Roofing contractor Jack Viera demonstrates installing three-tab asphalt roof shingles.

Asphalt Roof Shingles Installation

| Green Roofs | 19 Comments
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  • undecided

    Thank you for this video, I live in Canada, Toronto and I have to do my roof again after 18 years. The contractor was using the IKO shingles on my roof and I was told that the product has 25 years of warranty, however, the shingles on the sunny side started to fall apart already after 18 years. I have contacted IKO and they are offering me the warranty reimbursement ONLY if I use their shingles again. My question is what is the normal lifespan for the shingles in general? How good these IKO shingles in comparison to the other brands?

  • ZaiZoe's Clashing

    Did he nail the aluminum flashing to the top side of the ice Shield. I don't know a f**** thing about asphalt Roofing but I do know something about water and that he has now created a future problematic area. Why didn't he nail that aluminum flashing underneath the ice Shield. Or do I have it wrong and that's the way it's supposed to be done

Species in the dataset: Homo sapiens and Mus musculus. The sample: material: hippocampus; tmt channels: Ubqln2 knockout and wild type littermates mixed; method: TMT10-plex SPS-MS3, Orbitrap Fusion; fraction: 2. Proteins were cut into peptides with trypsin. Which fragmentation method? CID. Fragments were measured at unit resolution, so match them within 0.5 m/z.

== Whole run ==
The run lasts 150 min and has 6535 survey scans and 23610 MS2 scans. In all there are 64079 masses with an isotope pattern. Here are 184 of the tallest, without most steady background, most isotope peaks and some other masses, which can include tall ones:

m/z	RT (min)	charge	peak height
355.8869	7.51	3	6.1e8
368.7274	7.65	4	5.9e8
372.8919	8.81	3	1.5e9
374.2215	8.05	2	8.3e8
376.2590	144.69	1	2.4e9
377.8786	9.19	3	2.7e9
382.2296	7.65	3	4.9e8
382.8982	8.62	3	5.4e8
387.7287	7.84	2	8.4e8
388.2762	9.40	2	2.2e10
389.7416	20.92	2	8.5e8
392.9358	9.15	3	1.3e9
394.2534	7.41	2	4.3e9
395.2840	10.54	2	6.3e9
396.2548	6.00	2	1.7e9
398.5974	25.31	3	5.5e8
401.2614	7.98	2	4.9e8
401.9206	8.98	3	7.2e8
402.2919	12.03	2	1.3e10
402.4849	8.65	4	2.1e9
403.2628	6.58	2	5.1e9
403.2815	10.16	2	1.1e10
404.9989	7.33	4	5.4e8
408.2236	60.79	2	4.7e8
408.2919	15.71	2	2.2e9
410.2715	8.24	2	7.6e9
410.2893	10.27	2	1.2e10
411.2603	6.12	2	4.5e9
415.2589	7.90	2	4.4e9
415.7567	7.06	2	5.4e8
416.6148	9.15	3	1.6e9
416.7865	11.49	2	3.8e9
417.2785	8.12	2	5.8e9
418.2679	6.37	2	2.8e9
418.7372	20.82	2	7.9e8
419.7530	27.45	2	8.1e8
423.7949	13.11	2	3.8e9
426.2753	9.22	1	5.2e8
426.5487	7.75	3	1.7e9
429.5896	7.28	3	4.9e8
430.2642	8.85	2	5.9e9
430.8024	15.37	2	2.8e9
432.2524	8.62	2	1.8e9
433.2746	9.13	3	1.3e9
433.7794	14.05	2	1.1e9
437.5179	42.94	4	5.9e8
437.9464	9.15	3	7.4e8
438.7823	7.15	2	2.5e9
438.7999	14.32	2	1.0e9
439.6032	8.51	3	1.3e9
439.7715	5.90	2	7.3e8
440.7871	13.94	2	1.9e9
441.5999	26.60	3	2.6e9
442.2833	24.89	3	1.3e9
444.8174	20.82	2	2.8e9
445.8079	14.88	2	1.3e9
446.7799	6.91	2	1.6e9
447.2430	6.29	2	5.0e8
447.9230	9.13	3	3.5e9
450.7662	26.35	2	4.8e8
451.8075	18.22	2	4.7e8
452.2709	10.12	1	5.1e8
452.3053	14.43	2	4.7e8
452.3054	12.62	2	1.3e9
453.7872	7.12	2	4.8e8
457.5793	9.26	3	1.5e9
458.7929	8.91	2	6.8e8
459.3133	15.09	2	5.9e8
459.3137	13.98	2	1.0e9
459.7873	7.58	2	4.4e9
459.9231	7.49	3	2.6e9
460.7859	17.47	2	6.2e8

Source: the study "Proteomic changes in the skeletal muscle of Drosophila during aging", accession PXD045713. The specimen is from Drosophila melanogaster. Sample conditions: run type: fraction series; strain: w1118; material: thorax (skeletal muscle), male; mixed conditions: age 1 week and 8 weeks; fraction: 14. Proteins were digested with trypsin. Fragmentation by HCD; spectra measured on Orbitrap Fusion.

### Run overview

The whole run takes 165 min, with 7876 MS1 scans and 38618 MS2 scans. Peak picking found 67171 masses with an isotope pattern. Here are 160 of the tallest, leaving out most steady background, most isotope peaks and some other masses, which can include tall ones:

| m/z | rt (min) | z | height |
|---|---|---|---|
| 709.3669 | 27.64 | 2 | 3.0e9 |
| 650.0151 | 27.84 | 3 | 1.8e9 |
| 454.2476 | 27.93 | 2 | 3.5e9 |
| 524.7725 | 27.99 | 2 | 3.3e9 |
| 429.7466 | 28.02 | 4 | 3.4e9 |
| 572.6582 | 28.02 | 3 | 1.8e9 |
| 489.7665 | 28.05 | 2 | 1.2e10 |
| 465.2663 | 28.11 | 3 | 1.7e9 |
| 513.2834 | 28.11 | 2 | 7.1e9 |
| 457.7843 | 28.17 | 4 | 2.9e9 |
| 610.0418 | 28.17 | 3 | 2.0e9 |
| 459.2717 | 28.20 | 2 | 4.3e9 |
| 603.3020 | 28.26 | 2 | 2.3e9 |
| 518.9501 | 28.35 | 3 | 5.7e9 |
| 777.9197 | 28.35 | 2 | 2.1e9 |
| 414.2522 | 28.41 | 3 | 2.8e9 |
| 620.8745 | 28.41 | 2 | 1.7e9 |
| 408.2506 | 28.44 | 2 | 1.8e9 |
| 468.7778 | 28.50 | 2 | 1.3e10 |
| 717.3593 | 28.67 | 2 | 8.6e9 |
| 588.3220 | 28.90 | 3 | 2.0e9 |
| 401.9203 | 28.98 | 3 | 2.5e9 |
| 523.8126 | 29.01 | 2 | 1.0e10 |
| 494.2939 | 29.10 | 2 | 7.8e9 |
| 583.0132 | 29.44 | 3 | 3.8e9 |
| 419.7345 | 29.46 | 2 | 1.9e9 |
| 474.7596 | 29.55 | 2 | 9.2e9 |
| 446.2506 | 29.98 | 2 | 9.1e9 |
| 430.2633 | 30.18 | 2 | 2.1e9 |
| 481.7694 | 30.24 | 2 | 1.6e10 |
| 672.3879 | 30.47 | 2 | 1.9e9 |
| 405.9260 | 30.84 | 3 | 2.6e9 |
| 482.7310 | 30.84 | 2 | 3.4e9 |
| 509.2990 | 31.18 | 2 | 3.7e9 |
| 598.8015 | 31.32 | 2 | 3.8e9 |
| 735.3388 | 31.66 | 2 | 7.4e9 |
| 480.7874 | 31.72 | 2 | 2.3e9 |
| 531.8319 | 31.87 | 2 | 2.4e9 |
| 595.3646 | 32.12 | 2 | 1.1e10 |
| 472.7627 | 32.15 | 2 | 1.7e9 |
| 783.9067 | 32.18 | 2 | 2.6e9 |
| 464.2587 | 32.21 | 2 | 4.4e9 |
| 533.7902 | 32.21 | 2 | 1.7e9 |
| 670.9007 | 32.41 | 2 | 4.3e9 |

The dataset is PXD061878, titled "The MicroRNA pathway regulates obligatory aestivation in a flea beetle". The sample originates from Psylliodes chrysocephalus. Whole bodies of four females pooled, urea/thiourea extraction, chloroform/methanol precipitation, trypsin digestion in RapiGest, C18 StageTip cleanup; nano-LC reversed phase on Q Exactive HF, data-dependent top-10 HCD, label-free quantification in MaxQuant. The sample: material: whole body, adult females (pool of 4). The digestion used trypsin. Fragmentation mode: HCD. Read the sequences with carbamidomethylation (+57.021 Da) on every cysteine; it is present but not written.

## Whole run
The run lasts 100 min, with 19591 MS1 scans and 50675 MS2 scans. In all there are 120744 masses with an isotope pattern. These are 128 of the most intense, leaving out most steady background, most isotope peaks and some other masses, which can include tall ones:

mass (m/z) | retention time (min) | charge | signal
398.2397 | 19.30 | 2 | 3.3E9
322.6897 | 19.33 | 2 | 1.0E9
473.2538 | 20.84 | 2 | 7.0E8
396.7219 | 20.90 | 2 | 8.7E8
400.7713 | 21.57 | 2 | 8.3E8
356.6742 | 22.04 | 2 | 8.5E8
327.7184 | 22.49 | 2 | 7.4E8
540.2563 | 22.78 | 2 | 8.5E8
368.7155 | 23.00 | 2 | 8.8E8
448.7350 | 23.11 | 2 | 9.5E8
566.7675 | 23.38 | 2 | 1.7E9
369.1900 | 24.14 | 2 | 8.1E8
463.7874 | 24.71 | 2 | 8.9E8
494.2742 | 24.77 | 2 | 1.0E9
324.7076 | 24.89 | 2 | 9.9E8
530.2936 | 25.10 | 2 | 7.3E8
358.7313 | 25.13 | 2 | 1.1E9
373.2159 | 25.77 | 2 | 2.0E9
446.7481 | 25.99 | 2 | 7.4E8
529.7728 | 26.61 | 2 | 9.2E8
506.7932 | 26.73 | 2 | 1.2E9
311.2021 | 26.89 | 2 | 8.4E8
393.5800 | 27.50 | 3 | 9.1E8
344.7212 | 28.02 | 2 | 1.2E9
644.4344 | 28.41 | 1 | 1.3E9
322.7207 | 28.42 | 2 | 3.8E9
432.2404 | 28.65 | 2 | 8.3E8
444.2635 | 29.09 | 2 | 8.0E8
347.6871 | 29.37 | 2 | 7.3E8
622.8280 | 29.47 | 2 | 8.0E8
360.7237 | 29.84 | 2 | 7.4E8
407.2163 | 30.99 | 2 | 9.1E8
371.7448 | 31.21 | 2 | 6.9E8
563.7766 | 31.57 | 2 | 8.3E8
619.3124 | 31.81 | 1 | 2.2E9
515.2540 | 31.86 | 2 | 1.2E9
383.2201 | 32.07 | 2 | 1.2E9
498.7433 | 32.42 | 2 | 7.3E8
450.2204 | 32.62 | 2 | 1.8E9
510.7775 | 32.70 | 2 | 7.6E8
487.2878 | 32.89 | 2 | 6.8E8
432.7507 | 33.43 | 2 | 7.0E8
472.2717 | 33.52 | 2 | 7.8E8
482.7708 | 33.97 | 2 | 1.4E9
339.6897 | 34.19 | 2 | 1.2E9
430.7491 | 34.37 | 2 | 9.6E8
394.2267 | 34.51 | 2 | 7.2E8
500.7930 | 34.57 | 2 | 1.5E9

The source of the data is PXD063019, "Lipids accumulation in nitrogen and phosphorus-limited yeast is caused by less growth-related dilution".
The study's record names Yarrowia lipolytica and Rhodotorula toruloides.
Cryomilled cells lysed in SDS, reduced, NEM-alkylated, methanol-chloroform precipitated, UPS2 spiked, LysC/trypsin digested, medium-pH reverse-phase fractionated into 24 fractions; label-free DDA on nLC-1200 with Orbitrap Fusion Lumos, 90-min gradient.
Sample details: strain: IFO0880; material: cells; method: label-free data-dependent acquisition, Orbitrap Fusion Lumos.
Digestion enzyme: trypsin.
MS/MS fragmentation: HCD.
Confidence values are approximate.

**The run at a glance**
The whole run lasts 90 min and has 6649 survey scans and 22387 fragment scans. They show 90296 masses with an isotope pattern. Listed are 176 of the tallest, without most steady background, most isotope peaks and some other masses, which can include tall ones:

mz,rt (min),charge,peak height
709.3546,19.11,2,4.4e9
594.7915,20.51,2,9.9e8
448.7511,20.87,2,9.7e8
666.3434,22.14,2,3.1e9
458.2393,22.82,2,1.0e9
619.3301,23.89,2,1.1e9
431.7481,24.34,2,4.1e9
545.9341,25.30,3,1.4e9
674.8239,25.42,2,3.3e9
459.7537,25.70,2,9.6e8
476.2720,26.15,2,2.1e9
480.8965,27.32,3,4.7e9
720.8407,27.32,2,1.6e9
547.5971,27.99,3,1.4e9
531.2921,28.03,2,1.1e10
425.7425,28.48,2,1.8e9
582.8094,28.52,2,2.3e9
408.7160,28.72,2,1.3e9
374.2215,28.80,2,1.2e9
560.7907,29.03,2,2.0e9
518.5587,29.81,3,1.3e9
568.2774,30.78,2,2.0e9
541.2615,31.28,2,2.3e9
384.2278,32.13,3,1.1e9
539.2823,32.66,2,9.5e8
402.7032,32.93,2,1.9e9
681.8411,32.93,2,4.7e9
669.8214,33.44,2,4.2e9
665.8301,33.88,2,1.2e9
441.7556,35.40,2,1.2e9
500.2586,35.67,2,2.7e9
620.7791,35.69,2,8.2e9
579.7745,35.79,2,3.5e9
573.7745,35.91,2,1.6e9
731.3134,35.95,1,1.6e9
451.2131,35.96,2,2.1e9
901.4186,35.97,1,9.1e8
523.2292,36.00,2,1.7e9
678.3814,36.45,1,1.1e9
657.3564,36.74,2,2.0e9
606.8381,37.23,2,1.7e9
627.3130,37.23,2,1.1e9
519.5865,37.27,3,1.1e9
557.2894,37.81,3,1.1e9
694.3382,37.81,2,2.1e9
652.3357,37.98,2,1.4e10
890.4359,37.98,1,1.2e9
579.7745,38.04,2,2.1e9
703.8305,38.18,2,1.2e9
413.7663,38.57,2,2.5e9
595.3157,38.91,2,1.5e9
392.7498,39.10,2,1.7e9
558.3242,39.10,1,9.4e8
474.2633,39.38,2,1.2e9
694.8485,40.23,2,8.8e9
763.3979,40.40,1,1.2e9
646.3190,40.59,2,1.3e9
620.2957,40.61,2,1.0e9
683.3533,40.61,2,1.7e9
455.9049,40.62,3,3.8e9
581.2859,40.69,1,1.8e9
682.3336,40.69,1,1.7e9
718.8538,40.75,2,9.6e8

• Shano

    Here in Australia we have been using corrugated steel roofing since we got off the convict ships. (well, mid 1800's anyway) The "tin" as we call it was coated with a relatively primitive zinc coating process back then. And there are many "heritage listed" houses here with those same steel roofs that are well over 100 years old.

    We have quite a large temperature range here from snow in the highlands to heat. About 90% of this country has weather similar to Venus….and it gets hotter in summer. With that said, I would expect the steel coatings/paint processes of today to last much longer than that.

    I quite often see American home improvement shows installing shingles and think how outdated and problematic the shingle roofing system is. It would be like using palm leaves to cover your roof…. they lift up when the wind blows and you rely on a sheet of plastic underneath to keep the rain out. That makes no sense to me.

  • Barry Griffin

    Any new construction requires a dry in w/at least 30# paper, nails every 6 inches, and in hurricane installations, nails every 4 inches on the drip edges.
    You never used or explained roof cement to hold down the bottom row.
    6 nails are current code per shingle almost everywhere.

    I think the Tool man or any pro roofer would get you on this!
    Plus, you should explain the benefits of Architectural shingles.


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